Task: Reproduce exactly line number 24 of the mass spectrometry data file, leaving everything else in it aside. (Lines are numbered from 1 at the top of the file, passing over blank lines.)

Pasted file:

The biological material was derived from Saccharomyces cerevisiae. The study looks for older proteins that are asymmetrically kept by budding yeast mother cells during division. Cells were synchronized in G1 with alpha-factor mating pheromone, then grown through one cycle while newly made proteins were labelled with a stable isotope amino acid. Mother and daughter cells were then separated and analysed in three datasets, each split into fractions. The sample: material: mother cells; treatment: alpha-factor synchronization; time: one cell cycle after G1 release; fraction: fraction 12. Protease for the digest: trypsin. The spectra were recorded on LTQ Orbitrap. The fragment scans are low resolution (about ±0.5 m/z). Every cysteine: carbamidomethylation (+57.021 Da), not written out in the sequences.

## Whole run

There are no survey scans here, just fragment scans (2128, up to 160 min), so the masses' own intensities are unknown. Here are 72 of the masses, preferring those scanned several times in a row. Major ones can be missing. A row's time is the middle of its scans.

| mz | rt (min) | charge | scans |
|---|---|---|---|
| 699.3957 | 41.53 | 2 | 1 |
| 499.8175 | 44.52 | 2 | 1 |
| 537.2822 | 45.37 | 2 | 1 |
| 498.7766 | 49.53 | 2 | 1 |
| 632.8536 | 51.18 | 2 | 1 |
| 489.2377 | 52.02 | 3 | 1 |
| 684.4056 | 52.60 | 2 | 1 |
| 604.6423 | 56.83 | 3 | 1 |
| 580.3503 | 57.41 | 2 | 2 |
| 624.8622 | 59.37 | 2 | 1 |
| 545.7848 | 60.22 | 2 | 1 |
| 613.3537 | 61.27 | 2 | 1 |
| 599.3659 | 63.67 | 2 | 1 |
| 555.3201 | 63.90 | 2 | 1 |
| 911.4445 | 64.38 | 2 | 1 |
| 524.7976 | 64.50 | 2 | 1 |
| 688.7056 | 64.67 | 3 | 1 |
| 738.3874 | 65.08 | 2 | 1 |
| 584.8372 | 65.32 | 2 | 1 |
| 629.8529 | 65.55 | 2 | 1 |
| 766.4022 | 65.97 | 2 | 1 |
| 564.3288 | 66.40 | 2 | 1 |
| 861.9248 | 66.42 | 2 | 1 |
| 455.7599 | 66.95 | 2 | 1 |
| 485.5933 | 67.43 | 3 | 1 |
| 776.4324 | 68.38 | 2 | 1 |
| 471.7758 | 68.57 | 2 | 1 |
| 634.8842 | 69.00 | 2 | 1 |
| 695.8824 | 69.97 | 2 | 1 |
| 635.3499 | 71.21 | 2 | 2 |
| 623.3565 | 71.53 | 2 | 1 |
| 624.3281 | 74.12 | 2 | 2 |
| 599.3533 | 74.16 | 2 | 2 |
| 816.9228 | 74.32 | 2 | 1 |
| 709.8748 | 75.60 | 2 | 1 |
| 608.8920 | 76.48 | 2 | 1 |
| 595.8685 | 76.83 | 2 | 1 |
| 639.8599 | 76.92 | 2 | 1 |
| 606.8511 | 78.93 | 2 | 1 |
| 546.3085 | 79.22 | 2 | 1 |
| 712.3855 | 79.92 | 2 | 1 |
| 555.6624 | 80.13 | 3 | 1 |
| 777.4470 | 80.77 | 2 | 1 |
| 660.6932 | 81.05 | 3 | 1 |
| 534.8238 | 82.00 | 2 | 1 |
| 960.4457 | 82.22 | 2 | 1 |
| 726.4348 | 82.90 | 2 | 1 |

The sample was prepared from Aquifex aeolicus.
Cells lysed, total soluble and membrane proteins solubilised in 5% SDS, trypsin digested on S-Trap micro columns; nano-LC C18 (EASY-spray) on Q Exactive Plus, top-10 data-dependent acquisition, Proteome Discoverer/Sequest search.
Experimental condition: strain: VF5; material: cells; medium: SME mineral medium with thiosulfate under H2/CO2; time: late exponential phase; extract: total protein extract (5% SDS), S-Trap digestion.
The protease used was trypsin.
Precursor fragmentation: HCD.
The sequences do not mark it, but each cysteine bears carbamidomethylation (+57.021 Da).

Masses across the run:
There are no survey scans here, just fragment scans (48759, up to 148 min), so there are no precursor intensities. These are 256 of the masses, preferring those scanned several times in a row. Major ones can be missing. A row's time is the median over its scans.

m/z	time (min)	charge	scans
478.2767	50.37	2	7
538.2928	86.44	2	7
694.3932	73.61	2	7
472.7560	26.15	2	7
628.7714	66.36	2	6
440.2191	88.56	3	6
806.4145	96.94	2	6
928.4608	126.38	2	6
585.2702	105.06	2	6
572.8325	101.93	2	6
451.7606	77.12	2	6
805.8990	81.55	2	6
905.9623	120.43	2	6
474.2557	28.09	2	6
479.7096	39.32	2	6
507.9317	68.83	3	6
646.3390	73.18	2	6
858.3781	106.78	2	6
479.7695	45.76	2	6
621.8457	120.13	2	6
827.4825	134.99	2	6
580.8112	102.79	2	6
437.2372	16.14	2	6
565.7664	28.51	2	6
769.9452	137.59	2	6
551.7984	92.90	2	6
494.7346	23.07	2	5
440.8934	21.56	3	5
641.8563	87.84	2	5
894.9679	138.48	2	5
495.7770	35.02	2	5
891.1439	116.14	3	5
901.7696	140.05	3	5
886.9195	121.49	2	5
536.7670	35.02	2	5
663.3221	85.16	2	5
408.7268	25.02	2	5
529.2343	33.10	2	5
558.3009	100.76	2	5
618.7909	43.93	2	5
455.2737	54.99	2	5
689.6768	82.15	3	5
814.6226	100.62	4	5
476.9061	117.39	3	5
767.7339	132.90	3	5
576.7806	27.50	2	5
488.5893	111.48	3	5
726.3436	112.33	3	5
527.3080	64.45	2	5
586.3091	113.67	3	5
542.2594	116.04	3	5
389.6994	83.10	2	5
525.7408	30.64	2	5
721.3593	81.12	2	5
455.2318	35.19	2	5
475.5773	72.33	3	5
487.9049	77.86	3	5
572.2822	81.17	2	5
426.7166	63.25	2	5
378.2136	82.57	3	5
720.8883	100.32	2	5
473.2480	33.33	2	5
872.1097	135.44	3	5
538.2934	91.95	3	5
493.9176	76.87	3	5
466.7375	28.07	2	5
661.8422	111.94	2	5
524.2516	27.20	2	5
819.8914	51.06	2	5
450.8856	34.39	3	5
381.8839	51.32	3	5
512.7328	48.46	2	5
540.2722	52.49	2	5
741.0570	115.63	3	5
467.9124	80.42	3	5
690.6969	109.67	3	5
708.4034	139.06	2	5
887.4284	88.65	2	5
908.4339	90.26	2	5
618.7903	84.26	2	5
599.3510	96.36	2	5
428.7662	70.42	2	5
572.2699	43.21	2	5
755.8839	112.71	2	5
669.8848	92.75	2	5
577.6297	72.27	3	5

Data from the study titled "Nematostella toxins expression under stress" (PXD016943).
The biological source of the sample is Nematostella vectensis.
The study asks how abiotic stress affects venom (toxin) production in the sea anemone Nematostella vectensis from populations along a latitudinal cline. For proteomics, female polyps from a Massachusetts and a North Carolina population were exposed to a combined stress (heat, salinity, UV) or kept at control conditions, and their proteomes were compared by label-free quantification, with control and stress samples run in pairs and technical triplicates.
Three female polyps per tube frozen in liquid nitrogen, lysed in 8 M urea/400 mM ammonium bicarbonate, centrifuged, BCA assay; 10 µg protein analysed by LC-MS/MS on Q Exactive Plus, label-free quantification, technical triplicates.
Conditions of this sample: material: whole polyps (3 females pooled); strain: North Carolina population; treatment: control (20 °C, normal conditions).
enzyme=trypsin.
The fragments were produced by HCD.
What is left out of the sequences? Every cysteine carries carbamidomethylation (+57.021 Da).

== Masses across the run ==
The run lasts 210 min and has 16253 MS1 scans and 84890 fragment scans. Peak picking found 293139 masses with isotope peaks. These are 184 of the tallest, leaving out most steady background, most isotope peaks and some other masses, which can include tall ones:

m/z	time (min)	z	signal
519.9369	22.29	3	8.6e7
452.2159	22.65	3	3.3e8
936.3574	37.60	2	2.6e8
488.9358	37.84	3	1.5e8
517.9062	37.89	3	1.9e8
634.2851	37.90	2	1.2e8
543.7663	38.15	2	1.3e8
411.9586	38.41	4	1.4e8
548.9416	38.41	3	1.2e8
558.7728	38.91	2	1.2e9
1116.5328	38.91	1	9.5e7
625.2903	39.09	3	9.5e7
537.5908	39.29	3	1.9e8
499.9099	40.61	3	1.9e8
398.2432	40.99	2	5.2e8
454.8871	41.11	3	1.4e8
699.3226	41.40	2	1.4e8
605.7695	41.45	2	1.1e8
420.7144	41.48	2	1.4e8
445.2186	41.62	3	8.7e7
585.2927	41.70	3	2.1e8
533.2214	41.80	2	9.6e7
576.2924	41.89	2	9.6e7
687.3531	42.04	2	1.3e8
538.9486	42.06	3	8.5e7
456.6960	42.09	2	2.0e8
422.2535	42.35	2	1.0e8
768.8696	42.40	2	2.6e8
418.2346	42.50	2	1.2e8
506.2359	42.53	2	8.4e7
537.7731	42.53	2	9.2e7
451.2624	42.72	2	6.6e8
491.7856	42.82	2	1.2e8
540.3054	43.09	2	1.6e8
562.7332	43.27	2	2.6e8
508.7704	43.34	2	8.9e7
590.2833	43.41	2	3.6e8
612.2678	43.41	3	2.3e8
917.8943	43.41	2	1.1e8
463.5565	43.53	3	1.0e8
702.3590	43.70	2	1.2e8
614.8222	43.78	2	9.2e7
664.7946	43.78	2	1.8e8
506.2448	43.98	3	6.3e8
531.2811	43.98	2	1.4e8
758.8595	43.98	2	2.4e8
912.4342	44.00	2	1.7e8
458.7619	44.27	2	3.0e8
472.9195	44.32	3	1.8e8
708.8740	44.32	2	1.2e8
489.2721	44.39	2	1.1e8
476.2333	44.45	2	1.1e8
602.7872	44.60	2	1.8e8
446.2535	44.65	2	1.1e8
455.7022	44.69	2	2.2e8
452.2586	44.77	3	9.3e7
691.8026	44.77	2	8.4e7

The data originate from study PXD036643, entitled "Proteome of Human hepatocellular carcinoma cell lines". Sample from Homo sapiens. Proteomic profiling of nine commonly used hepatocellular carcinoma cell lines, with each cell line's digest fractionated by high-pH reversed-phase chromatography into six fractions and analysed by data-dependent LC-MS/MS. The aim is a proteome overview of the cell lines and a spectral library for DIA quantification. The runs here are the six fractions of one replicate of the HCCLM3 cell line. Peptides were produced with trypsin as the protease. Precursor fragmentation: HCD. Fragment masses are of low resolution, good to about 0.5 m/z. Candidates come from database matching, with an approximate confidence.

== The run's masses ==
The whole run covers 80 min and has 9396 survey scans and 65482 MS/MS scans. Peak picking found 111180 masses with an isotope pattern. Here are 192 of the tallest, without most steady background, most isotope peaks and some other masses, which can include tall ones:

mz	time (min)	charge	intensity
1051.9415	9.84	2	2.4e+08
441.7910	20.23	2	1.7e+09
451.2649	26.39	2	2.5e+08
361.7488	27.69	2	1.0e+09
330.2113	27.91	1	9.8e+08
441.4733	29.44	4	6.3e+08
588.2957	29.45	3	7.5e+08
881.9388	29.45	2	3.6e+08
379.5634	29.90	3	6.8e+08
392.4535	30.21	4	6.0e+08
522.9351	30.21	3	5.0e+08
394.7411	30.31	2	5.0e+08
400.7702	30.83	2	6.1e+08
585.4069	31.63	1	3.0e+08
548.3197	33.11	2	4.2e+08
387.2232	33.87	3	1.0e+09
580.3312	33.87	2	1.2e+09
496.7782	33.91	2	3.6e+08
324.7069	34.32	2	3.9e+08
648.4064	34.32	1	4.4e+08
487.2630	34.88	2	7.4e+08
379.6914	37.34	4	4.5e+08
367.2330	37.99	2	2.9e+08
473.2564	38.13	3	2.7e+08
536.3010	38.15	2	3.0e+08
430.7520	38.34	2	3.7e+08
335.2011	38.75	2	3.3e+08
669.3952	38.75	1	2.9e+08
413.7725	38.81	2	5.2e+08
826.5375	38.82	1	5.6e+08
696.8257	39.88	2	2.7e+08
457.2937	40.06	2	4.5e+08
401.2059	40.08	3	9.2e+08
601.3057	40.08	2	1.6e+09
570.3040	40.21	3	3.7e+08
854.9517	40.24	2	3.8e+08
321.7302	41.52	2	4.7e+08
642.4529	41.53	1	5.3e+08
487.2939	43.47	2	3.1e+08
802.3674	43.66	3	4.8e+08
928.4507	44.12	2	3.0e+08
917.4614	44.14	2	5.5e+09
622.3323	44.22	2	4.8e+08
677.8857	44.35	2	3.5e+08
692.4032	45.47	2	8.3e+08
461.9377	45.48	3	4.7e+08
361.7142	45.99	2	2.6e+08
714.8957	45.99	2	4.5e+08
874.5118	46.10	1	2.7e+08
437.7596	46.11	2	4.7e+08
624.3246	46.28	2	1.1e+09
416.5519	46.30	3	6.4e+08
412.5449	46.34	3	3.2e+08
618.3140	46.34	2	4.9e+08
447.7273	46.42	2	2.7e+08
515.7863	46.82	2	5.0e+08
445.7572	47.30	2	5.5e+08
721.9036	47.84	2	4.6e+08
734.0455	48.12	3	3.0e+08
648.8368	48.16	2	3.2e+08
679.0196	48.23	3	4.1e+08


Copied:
| 584.8372 | 65.32 | 2 | 1 |